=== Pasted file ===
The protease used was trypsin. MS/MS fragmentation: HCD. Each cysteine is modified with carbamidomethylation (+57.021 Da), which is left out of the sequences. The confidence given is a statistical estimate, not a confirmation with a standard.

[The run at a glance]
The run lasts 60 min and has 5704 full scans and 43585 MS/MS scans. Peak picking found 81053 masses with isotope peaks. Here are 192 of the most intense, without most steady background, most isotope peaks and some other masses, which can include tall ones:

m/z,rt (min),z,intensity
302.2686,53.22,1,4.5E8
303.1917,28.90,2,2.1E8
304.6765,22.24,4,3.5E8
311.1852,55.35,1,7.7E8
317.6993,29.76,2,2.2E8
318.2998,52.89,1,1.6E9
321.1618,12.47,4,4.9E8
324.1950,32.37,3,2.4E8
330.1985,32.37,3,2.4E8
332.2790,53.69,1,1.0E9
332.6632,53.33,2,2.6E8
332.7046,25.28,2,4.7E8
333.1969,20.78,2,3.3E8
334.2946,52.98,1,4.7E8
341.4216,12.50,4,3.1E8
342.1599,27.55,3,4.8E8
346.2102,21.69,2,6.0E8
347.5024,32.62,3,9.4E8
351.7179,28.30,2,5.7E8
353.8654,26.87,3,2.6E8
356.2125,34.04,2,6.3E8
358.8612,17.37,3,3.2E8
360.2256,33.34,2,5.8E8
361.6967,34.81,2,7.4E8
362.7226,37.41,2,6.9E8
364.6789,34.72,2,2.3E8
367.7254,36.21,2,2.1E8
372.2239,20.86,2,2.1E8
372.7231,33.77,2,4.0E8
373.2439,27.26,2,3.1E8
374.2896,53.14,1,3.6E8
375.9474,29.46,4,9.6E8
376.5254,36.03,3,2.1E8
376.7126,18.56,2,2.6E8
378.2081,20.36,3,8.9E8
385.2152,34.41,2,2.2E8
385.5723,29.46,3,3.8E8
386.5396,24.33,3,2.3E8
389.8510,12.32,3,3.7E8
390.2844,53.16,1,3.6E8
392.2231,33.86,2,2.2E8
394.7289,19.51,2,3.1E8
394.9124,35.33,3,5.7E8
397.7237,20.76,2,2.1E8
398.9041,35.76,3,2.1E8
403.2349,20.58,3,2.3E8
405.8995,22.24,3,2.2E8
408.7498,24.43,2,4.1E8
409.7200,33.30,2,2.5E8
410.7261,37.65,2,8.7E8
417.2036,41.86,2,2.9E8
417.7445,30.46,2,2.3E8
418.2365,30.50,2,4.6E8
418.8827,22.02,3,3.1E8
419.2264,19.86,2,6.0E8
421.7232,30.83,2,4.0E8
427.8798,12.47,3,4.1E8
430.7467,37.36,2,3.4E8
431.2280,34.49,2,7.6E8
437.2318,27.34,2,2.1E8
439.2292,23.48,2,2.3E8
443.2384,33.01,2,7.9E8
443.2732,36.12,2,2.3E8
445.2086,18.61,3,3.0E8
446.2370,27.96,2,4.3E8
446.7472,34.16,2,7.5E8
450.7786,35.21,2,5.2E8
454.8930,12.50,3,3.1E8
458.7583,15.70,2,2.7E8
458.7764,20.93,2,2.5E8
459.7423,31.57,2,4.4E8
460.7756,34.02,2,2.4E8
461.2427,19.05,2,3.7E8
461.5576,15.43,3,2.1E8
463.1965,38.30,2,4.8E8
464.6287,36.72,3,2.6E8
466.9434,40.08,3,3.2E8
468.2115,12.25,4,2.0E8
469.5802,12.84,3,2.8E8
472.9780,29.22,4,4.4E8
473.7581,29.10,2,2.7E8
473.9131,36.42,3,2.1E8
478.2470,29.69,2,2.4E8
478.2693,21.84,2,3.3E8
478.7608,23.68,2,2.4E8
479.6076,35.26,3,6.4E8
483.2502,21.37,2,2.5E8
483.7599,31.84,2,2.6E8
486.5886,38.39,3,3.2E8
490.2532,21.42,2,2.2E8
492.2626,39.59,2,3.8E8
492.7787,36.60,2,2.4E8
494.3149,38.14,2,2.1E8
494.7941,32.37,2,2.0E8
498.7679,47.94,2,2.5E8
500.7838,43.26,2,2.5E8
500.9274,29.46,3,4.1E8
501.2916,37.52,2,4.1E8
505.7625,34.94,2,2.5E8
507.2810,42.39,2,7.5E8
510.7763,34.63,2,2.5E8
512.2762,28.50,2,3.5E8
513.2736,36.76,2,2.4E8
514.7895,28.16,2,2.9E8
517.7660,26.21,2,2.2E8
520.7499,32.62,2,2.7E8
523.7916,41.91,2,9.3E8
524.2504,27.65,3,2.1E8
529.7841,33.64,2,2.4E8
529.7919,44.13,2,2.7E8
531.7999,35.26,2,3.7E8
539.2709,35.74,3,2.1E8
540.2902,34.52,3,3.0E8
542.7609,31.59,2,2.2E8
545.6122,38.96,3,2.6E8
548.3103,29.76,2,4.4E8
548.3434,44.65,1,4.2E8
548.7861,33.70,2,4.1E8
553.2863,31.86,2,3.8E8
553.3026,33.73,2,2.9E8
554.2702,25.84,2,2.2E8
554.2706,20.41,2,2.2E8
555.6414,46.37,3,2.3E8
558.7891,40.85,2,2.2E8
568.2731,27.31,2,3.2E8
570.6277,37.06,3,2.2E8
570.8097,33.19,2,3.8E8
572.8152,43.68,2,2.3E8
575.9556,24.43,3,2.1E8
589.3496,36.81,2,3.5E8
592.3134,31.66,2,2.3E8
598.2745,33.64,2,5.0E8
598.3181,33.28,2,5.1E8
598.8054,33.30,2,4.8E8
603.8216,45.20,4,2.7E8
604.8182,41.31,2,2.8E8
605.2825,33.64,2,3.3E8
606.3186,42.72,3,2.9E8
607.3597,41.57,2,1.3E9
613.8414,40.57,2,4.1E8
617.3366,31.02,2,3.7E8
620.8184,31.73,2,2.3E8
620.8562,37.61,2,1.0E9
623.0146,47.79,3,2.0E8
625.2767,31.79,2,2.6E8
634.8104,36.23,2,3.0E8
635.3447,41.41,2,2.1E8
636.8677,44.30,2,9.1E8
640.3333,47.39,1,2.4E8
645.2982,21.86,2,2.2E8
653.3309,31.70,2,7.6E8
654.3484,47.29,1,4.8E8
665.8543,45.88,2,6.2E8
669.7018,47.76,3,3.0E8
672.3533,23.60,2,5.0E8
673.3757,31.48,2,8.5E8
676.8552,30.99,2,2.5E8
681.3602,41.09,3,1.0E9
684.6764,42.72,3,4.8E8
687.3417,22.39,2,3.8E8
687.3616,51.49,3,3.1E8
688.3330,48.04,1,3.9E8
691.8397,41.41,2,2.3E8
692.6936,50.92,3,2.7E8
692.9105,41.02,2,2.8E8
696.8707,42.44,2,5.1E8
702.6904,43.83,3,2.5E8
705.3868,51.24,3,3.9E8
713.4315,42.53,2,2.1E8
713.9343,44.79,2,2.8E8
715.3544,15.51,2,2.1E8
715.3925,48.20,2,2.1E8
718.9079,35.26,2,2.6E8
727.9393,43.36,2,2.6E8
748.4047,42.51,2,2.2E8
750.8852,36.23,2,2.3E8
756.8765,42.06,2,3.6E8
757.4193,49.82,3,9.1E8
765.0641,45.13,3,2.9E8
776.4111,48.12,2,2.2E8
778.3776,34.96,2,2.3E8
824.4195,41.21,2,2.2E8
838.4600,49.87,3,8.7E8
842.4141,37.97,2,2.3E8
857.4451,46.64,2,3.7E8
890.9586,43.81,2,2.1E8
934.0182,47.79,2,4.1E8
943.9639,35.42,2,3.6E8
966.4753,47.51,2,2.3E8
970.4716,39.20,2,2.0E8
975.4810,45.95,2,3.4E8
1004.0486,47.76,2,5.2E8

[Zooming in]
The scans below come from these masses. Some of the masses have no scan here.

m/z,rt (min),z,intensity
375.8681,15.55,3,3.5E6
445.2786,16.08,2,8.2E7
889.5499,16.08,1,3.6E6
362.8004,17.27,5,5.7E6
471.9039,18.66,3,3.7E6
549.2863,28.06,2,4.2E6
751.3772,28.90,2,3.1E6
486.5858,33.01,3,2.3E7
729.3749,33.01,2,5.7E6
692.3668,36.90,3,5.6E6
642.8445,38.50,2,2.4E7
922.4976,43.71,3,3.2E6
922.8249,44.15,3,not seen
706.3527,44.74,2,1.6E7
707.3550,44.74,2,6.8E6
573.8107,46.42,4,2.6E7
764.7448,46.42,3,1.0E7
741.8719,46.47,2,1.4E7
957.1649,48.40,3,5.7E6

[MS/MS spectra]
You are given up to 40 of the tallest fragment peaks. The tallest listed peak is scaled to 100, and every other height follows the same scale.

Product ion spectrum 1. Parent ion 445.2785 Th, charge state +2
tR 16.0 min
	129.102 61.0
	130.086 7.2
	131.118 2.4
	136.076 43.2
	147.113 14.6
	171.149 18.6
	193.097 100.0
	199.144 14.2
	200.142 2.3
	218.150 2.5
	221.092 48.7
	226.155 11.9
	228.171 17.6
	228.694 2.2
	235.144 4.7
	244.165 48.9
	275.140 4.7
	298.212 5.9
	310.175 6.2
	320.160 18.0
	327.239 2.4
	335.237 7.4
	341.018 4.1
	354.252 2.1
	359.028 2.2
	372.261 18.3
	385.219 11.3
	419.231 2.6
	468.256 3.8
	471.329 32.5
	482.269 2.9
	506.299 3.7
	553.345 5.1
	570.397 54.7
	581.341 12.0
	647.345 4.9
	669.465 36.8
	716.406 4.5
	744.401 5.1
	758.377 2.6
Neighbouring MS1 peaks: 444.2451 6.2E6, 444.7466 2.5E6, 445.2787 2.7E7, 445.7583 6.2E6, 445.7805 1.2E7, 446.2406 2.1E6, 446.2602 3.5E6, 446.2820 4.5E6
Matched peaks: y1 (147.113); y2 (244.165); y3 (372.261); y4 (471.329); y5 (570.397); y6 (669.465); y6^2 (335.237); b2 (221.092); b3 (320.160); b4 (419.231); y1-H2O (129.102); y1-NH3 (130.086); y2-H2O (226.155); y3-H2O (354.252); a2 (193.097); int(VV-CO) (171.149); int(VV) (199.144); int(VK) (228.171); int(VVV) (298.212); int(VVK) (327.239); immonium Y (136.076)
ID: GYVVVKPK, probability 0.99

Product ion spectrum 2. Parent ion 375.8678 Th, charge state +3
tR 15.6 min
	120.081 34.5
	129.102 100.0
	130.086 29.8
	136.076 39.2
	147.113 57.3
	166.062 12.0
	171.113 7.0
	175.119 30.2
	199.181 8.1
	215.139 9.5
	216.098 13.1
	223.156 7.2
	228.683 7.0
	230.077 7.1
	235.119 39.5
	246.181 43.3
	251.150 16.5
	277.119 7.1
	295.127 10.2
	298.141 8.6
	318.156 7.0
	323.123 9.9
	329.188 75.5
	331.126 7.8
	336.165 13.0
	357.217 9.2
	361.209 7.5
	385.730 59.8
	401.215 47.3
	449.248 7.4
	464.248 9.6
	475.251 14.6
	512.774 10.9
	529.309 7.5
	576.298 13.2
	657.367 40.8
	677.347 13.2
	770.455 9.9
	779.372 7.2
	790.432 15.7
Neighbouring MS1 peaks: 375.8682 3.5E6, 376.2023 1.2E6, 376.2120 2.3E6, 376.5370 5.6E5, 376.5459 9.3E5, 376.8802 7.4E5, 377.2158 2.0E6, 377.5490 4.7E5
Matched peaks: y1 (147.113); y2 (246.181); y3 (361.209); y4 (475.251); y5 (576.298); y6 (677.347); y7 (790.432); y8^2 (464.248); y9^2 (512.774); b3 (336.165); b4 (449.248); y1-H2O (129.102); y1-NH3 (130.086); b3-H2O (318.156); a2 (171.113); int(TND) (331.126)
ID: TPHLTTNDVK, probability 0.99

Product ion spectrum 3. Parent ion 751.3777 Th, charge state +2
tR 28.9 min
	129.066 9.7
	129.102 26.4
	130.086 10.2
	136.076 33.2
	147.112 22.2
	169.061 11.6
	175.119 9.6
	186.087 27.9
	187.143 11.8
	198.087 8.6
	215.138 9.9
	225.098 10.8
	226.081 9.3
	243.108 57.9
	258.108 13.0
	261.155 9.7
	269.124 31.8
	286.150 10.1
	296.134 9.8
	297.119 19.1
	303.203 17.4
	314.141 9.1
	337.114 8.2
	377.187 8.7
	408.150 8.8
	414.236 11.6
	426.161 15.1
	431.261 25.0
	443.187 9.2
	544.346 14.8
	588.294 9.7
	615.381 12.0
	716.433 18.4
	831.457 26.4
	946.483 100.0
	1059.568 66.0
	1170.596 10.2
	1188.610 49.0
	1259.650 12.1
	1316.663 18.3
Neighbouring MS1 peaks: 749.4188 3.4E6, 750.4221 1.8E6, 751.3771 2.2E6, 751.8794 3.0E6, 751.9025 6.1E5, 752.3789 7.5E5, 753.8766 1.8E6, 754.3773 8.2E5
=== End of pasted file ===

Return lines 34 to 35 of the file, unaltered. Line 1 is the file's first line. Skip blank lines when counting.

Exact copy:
373.2439,27.26,2,3.1E8
374.2896,53.14,1,3.6E8